Playoff path looks smooth for surging Red Sox

Easier schedule favors Boston over Anaheim

NL race bunched up

September 02, 2004|By Joe Christensen | Joe Christensen,SUN STAFF

For Boston Red Sox fans, it's hard to imagine waking up on Sept. 1 feeling any better than they did yesterday, with their team playing its best baseball of the season and the New York Yankees smarting from a 22-0 loss.

Of course, New Englanders being New Englanders, the giddy sentiment probably came and went. By noon, they were probably back to wondering how these Red Sox were going to break their hearts.

Maybe they should relax.

One look at the wild-card standings, one look at the schedule and one look at history tells us the Red Sox should be headed to the postseason again, regardless of what happens to the Yankees down the stretch.

Boston leads the Anaheim Angels by 3 1/2 games in the wild-card race. Since the wild-card format was adopted in 1995, no team has ever faced a 2 1/2 -game deficit in the wild-card standings on Sept. 1 and come back to make the playoffs.

And in this case, the Angels will play 17 of their final 30 games against teams that entered yesterday with a winning record, while Boston plays just 13 of its final 31 games against such teams.

"Our objective is to win our division," Angels general manager Bill Stoneman said. "That's really all we're focused on. You play as well as you can and you're going to be fine. We did that a couple of years ago, when Oakland won 20 straight at one point, and made out pretty well."

The 2002 Angels won the wild-card berth and defeated the San Francisco Giants, another wild-card team, in the World Series. Last year, another wild-card team won it all, as the Florida Marlins upstaged the Yankees.

So considering the way the wild-card teams have fared the past two postseasons, there's plenty at stake over the next month. There are five teams within three games of the NL wild-card lead and three teams within five games of the AL wild-card lead.

"It's tough to scoreboard-watch with the wild card," said San Diego Padres general manager Kevin Towers. "You get vertigo, going back and forth from game to game."

For now, it looks like St. Louis, Atlanta and Minnesota have pretty firm grips on their respective division titles. But there are 11 other contenders to watch this month, and here's a closer look:

American League

Anaheim Angels: How they do in Boston this week will go a long way toward determining their chances, and Tuesday's 10-7 loss was pretty deflating. But even with a tough schedule, the Angels are getting healthier, with Troy Glaus back in the lineup.

Oakland Athletics: The A's have a three-game lead on the Angels in the AL West, and if they can hold off Anaheim, they should be fine. Those two teams have six more games, including three the final weekend in Oakland.

Boston Red Sox: After beating up on Tampa Bay, Detroit, Chicago and Toronto, the Red Sox began a tough nine-game stretch against Anaheim, Texas and Oakland this week. If the Red Sox can survive that, they should be home free.

Texas Rangers: It's amazing they've hung around this long with their tattered starting pitching staff, but they have the toughest schedule of anyone on this list, with 18 of their final 31 games coming against teams with winning records.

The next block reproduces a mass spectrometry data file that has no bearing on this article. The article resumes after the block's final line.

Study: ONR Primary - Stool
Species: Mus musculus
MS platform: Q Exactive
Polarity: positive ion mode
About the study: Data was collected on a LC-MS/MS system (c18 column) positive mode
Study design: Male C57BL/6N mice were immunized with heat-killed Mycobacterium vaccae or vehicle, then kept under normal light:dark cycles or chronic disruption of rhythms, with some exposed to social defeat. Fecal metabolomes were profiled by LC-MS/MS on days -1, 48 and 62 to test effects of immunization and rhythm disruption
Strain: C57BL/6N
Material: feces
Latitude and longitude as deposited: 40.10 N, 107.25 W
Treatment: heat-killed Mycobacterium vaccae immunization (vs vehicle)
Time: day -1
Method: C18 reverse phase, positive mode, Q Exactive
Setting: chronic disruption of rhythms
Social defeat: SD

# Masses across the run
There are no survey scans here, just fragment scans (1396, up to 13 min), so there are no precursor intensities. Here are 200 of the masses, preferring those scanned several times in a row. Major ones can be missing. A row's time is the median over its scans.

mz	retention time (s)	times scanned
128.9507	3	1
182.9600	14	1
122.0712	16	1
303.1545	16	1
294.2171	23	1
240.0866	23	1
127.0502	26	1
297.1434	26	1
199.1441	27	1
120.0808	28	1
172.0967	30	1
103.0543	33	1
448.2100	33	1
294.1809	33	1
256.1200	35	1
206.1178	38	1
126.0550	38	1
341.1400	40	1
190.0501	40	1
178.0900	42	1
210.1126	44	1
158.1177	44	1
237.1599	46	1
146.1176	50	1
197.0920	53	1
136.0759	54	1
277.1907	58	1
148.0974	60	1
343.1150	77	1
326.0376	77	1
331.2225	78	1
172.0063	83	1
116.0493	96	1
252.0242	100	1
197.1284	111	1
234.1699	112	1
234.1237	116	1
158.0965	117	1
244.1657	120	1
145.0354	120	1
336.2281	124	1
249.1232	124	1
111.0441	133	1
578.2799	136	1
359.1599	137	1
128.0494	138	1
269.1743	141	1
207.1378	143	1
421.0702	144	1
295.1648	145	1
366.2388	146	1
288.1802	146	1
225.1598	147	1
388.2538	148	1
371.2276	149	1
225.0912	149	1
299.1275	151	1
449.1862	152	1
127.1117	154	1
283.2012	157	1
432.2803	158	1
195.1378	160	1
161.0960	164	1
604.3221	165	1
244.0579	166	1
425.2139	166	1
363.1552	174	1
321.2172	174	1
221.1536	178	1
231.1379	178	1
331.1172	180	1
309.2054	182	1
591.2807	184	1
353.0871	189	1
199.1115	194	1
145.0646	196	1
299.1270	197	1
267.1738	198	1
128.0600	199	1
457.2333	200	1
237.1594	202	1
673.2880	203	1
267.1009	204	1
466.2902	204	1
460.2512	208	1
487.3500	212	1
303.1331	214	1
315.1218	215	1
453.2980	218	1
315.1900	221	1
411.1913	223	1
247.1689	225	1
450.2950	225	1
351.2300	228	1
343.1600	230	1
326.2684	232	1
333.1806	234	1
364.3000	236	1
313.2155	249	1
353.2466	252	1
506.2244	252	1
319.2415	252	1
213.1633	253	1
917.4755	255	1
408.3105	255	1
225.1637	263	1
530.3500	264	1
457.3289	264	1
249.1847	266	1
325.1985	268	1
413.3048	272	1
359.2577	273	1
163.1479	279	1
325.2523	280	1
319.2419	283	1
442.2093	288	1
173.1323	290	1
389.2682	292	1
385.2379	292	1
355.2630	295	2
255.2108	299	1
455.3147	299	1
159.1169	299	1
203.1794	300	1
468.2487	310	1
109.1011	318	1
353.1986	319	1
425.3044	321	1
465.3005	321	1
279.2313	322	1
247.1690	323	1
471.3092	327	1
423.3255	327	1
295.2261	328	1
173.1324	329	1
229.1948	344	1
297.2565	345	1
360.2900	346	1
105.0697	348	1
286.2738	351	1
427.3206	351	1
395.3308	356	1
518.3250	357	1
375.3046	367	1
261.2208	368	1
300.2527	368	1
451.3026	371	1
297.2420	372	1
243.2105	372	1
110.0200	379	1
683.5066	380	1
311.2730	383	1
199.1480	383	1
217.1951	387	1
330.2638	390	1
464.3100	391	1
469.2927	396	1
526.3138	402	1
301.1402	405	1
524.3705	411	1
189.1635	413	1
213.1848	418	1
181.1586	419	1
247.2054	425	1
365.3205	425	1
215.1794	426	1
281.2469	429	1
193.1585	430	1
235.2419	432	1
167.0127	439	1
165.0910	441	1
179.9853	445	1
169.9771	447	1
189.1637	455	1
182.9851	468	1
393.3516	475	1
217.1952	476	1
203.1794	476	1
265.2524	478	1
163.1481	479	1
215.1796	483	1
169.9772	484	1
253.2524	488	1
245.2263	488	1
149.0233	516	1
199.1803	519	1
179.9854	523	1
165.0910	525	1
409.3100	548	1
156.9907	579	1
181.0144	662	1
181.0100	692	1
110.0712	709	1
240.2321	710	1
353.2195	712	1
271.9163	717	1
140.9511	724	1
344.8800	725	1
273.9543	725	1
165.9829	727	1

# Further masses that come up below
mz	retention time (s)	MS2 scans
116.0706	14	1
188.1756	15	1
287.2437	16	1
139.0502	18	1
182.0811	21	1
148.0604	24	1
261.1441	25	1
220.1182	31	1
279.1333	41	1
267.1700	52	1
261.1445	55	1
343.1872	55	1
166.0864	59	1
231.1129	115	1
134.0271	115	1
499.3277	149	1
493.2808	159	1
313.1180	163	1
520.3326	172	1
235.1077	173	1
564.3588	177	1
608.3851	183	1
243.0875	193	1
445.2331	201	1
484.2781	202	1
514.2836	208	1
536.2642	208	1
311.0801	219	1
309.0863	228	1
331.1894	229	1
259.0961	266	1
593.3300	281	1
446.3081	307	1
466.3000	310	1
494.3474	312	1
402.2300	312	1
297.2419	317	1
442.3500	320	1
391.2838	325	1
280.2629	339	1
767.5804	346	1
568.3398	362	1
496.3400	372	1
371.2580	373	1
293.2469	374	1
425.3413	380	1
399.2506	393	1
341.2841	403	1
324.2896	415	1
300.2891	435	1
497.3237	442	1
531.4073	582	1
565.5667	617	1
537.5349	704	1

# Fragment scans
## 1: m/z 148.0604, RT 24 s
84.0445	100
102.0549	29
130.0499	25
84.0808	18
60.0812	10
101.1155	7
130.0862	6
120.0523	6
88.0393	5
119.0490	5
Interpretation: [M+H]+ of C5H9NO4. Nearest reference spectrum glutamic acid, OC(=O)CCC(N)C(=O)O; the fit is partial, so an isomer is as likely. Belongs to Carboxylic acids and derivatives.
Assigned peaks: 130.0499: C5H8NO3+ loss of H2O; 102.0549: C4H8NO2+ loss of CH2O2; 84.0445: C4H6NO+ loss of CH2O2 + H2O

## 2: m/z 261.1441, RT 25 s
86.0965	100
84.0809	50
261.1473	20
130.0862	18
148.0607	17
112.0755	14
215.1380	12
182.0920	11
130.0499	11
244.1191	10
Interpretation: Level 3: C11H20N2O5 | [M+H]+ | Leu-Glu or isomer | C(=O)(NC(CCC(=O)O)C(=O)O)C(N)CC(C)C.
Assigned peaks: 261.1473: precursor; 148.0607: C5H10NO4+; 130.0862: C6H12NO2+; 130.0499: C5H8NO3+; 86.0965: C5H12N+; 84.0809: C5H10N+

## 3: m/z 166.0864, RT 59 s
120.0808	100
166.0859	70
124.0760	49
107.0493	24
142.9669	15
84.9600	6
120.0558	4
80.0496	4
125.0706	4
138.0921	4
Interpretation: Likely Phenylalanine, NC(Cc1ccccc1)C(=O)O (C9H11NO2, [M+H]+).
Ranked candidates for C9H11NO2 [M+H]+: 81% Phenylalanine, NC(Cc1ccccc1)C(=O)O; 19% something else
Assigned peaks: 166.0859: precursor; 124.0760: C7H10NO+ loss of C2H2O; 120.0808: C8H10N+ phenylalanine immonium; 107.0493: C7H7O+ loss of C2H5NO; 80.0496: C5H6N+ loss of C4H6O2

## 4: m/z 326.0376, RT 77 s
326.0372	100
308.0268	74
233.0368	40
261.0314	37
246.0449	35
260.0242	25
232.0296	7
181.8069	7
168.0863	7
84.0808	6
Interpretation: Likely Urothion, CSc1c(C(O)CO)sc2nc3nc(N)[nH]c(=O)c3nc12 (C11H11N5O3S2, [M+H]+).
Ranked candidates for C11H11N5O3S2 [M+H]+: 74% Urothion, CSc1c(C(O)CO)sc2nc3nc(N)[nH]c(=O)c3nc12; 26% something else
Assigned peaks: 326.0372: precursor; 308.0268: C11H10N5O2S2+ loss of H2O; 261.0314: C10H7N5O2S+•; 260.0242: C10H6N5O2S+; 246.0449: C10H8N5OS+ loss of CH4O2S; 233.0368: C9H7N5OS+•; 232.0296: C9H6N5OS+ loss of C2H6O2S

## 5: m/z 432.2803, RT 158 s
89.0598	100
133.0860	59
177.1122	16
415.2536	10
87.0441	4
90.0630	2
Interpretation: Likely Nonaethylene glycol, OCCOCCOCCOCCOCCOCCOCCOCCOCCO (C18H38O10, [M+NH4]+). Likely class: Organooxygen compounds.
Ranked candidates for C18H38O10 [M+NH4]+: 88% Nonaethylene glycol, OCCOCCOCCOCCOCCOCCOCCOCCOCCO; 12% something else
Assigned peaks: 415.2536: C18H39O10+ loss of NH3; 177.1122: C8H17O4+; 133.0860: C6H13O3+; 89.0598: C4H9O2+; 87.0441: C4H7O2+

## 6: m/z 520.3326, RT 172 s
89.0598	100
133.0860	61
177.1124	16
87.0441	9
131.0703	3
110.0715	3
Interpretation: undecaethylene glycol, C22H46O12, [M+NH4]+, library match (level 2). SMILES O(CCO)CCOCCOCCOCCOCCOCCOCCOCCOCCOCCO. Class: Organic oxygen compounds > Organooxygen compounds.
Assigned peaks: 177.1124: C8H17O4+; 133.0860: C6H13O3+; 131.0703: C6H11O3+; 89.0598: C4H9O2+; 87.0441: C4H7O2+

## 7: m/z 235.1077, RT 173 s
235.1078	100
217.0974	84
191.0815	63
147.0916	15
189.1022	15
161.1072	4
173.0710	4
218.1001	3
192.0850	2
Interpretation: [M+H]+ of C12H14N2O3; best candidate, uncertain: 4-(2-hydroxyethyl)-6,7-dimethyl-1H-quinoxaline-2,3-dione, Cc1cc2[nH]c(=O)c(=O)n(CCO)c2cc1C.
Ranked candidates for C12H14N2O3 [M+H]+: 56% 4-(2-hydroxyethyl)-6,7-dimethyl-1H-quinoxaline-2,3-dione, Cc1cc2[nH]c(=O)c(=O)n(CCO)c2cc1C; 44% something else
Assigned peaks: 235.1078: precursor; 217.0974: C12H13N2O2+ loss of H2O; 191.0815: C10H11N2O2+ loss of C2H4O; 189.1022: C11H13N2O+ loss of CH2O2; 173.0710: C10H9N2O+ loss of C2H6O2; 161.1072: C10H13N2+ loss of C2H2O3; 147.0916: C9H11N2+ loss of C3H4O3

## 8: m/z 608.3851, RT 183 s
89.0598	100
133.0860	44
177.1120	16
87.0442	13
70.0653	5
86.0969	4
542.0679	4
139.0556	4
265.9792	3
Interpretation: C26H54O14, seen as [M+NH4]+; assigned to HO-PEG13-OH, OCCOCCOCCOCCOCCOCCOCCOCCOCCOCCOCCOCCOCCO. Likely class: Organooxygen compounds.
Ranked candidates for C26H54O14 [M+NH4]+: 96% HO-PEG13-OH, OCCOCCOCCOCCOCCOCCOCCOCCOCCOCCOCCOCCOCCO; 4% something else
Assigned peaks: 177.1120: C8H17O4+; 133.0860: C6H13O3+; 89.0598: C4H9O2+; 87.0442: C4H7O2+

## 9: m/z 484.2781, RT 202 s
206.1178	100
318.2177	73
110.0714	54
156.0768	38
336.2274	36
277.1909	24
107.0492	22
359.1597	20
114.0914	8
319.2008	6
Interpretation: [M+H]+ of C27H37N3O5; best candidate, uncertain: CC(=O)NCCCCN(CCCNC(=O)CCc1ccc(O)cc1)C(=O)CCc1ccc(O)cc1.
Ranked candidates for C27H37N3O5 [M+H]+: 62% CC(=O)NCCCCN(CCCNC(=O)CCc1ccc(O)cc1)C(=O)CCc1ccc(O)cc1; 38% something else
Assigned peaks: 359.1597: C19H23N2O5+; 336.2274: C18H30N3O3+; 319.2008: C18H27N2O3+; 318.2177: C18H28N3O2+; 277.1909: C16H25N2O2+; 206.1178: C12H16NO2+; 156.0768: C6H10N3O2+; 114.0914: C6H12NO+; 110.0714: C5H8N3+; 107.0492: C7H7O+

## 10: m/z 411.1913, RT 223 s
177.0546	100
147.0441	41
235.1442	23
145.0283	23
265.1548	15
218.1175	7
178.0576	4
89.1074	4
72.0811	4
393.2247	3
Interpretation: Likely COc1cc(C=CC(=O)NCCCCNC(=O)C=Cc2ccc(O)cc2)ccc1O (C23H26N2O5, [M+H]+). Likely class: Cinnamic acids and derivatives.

New York Yankees: For all their weaknesses, especially at starting pitching, the Yankees catch a break with their schedule. They play just nine of their final 30 games against teams with winning records. And even if the Red Sox catch them in the East, the Yankees still have a seven-game lead over the Angels in the wild-card race.

National League

Chicago Cubs: Even with Mark Prior looking nowhere near as dominating as he did last season, no one wants to face the Cubs' starting pitching in the postseason. With just nine of their final 29 games against teams with winning records, they have the easiest path to the wild card.

San Francisco Giants: After playing 12 more games against Colorado, Arizona and Milwaukee, the Giants finish with 15 games against San Diego, Houston and Los Angeles. If the Giants fade behind the Cubs, their best hope would be catching the Dodgers in the NL West.

Los Angeles Dodgers: Even with the Dodgers holding a 5 1/2 -game lead over the Giants, they hardly seemed a lock to win the division. With Brad Penny injured, the starting rotation includes Odalis Perez, Jeff Weaver, Jose Lima and Wilson Alvarez. The Giants close the season with a three-game series at Dodger Stadium, where they've spoiled parties before.

San Diego Padres: The schedule just looks too tough, with four more against the Cardinals, seven against the Dodgers and six against the Giants. The Padres are 38-28 on the road, compared with 33-33 at brand-new Petco Park. They finish with 15 at home and 15 on the road.

Florida Marlins: If the NL West teams keep beating up on each other, the Marlins could sneak in the back door with a much more favorable schedule. They play just 12 of their final 31 games against clubs with winning records, and control their destiny with six games against the Cubs.

Houston Astros: The Marlins and Astros have made things interesting, fighting their way back into the race. "Two weeks ago, nobody was talking about those teams," Towers said. Like the Cubs, the Astros have a very favorable schedule, with just nine games remaining against teams with winning records, but the road could be too steep.

Wild-card standings

American League

Team W L Pct. GB

Boston 78 53 .595 -

Anaheim 75 57 .568 3 1/2

Texas 73 58 .557 5

National League

Team W L Pct. GB

Chicago 73 60 .549 -

San Fran. 73 62 .541 1

San Diego 71 61 .538 1 1/2

Florida 69 62 .527 3

Houston 70 63 .526 3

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